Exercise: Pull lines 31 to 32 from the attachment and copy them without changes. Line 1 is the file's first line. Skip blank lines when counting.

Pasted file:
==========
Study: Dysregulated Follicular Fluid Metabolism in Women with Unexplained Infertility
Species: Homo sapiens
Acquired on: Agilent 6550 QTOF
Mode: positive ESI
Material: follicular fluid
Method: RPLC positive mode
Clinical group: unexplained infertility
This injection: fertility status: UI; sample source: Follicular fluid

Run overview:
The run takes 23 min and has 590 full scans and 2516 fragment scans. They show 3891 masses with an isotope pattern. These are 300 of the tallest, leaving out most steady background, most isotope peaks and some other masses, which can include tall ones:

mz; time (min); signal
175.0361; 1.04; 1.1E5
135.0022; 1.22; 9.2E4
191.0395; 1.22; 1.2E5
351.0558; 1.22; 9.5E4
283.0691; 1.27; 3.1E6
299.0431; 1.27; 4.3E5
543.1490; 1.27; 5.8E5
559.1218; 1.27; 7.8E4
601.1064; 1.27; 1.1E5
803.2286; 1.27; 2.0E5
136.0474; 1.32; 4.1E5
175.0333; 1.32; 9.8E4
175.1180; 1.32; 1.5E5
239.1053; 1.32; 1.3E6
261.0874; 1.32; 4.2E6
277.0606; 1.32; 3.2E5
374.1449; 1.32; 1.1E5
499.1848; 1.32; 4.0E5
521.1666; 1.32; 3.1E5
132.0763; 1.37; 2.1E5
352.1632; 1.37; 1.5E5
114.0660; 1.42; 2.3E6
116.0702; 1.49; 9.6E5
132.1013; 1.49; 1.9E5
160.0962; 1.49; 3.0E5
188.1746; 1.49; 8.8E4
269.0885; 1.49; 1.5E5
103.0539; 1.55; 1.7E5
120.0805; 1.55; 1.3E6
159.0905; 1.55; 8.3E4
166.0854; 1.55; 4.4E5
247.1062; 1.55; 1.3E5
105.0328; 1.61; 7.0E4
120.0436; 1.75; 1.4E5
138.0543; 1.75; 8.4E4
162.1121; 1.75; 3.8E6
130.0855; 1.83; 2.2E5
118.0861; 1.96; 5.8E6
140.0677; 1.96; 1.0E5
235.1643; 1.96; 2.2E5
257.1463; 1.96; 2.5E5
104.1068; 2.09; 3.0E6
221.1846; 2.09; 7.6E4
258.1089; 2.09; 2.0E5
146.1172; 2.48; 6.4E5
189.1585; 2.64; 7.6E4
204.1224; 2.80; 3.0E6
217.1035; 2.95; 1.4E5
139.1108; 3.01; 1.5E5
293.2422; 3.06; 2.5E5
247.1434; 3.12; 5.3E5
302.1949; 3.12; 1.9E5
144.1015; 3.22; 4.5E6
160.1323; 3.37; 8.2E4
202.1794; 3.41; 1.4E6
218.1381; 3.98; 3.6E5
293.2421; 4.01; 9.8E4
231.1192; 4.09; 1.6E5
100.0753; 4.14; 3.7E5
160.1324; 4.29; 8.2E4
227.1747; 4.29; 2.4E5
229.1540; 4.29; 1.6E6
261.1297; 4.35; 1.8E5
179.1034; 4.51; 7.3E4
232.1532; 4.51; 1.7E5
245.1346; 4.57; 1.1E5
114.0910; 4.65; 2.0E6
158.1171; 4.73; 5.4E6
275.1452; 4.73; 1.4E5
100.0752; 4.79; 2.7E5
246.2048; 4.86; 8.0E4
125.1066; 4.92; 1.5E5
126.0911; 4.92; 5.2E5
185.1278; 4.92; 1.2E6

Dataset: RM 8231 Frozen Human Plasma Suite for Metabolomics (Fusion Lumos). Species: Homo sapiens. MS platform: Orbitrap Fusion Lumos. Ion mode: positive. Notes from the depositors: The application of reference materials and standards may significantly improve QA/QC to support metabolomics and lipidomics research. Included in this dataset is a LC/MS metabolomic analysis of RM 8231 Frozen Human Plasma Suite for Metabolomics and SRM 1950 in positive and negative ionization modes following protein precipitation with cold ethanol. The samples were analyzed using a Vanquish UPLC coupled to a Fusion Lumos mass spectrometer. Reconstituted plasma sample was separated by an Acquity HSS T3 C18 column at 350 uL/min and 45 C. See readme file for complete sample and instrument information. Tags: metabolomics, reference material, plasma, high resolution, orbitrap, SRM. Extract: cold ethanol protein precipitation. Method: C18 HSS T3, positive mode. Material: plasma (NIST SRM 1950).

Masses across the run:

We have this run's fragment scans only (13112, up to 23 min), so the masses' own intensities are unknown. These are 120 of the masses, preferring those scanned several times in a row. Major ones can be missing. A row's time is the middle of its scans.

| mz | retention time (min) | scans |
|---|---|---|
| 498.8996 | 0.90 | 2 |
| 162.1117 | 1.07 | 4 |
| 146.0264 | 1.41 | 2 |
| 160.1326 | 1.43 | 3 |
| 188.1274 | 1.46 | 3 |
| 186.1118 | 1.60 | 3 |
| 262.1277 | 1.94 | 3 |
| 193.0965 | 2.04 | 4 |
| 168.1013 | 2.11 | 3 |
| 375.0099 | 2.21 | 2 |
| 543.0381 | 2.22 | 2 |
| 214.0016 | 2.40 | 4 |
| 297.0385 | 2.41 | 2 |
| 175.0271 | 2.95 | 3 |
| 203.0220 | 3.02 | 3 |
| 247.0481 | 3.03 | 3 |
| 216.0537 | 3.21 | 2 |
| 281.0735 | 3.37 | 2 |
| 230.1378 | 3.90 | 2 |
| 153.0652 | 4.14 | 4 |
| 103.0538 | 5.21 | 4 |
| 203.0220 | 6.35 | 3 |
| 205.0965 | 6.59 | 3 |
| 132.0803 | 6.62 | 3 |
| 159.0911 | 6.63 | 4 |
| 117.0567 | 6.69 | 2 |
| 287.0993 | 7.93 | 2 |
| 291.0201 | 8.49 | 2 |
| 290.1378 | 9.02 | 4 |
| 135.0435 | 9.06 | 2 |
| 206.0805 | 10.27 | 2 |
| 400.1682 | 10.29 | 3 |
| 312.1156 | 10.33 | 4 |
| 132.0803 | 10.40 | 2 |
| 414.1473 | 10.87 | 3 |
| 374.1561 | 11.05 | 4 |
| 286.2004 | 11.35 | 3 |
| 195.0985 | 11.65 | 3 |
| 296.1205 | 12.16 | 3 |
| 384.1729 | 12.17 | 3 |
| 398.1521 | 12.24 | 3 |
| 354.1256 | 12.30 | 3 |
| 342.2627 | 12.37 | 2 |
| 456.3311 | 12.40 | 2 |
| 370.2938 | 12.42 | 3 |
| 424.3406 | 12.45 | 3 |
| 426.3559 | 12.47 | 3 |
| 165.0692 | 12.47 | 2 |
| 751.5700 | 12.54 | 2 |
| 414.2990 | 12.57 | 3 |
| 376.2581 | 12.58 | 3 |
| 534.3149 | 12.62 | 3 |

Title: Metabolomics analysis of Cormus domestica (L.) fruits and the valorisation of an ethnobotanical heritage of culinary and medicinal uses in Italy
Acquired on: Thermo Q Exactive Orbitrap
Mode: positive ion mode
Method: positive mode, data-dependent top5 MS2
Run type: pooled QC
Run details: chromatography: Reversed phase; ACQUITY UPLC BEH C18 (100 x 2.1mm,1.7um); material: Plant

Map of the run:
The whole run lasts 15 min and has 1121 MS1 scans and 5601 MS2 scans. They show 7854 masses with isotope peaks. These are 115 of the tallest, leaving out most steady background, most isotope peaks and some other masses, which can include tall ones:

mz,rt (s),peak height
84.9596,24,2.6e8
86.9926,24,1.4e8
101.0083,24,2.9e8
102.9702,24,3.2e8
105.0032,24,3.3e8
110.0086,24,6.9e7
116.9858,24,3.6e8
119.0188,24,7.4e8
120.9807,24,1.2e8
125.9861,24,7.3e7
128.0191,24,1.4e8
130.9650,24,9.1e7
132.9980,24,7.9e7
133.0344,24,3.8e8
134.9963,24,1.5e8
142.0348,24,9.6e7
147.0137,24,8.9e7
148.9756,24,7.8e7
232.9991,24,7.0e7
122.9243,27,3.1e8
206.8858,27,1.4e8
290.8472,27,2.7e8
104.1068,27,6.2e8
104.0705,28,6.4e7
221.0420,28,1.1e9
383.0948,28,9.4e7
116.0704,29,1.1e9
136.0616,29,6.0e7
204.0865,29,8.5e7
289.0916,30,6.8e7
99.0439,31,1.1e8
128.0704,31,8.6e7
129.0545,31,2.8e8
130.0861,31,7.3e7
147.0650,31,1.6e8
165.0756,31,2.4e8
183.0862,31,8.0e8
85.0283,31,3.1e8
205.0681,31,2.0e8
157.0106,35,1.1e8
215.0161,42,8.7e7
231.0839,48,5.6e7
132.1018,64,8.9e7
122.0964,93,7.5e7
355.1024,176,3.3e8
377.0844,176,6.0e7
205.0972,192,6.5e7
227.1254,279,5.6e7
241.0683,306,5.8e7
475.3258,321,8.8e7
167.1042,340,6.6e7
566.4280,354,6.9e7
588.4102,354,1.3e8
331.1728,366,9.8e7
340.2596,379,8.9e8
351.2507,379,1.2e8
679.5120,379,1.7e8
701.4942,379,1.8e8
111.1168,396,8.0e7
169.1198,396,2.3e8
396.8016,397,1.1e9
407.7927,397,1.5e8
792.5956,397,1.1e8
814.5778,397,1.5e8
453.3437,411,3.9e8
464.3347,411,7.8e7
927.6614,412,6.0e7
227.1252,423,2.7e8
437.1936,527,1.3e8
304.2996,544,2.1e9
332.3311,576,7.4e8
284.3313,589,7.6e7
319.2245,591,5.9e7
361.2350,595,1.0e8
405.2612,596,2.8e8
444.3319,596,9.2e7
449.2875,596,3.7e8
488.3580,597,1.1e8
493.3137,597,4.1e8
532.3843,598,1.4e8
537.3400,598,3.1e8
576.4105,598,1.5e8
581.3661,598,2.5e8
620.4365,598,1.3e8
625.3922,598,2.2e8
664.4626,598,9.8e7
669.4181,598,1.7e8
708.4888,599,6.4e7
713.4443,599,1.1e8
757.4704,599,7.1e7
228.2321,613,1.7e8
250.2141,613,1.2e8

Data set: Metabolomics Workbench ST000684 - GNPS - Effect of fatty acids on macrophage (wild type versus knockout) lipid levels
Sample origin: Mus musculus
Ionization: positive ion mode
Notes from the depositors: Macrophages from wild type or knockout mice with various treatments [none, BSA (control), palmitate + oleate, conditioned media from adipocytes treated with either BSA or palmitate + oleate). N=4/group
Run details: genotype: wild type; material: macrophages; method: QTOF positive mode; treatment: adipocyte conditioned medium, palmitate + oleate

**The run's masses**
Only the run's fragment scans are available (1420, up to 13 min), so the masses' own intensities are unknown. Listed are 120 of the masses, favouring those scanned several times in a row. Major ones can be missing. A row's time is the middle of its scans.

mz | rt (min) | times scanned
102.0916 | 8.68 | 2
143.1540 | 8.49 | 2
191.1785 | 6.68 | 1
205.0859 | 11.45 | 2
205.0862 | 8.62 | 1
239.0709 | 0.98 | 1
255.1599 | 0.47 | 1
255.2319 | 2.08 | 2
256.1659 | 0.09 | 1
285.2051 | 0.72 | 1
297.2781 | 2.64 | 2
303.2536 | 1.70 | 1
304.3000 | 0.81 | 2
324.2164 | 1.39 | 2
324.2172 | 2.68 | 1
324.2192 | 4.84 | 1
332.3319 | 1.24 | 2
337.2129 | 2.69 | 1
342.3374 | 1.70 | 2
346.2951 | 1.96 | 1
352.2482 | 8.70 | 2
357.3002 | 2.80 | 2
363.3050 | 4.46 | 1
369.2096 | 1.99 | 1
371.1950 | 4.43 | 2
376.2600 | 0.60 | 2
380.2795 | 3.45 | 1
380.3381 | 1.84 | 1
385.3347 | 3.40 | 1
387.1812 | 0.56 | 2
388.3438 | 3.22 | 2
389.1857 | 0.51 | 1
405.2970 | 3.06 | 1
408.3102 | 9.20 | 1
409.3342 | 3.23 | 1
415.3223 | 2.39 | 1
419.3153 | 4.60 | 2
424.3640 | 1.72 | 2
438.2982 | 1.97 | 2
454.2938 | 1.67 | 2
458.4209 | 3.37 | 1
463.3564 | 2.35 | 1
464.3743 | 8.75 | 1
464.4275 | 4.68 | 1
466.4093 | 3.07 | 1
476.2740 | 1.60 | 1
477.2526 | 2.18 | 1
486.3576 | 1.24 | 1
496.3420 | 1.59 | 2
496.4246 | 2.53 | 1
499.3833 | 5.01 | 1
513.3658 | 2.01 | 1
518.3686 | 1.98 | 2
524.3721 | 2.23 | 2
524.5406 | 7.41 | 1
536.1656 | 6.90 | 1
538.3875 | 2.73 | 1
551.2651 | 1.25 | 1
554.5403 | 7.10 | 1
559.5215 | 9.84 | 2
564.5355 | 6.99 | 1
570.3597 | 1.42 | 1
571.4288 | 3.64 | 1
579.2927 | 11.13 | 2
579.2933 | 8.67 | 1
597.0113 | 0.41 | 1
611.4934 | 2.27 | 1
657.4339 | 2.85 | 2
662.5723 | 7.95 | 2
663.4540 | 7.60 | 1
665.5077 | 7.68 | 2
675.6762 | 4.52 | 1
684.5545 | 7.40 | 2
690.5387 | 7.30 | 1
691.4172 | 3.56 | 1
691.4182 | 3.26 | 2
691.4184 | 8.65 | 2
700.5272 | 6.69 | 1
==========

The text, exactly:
132.0763; 1.37; 2.1E5
352.1632; 1.37; 1.5E5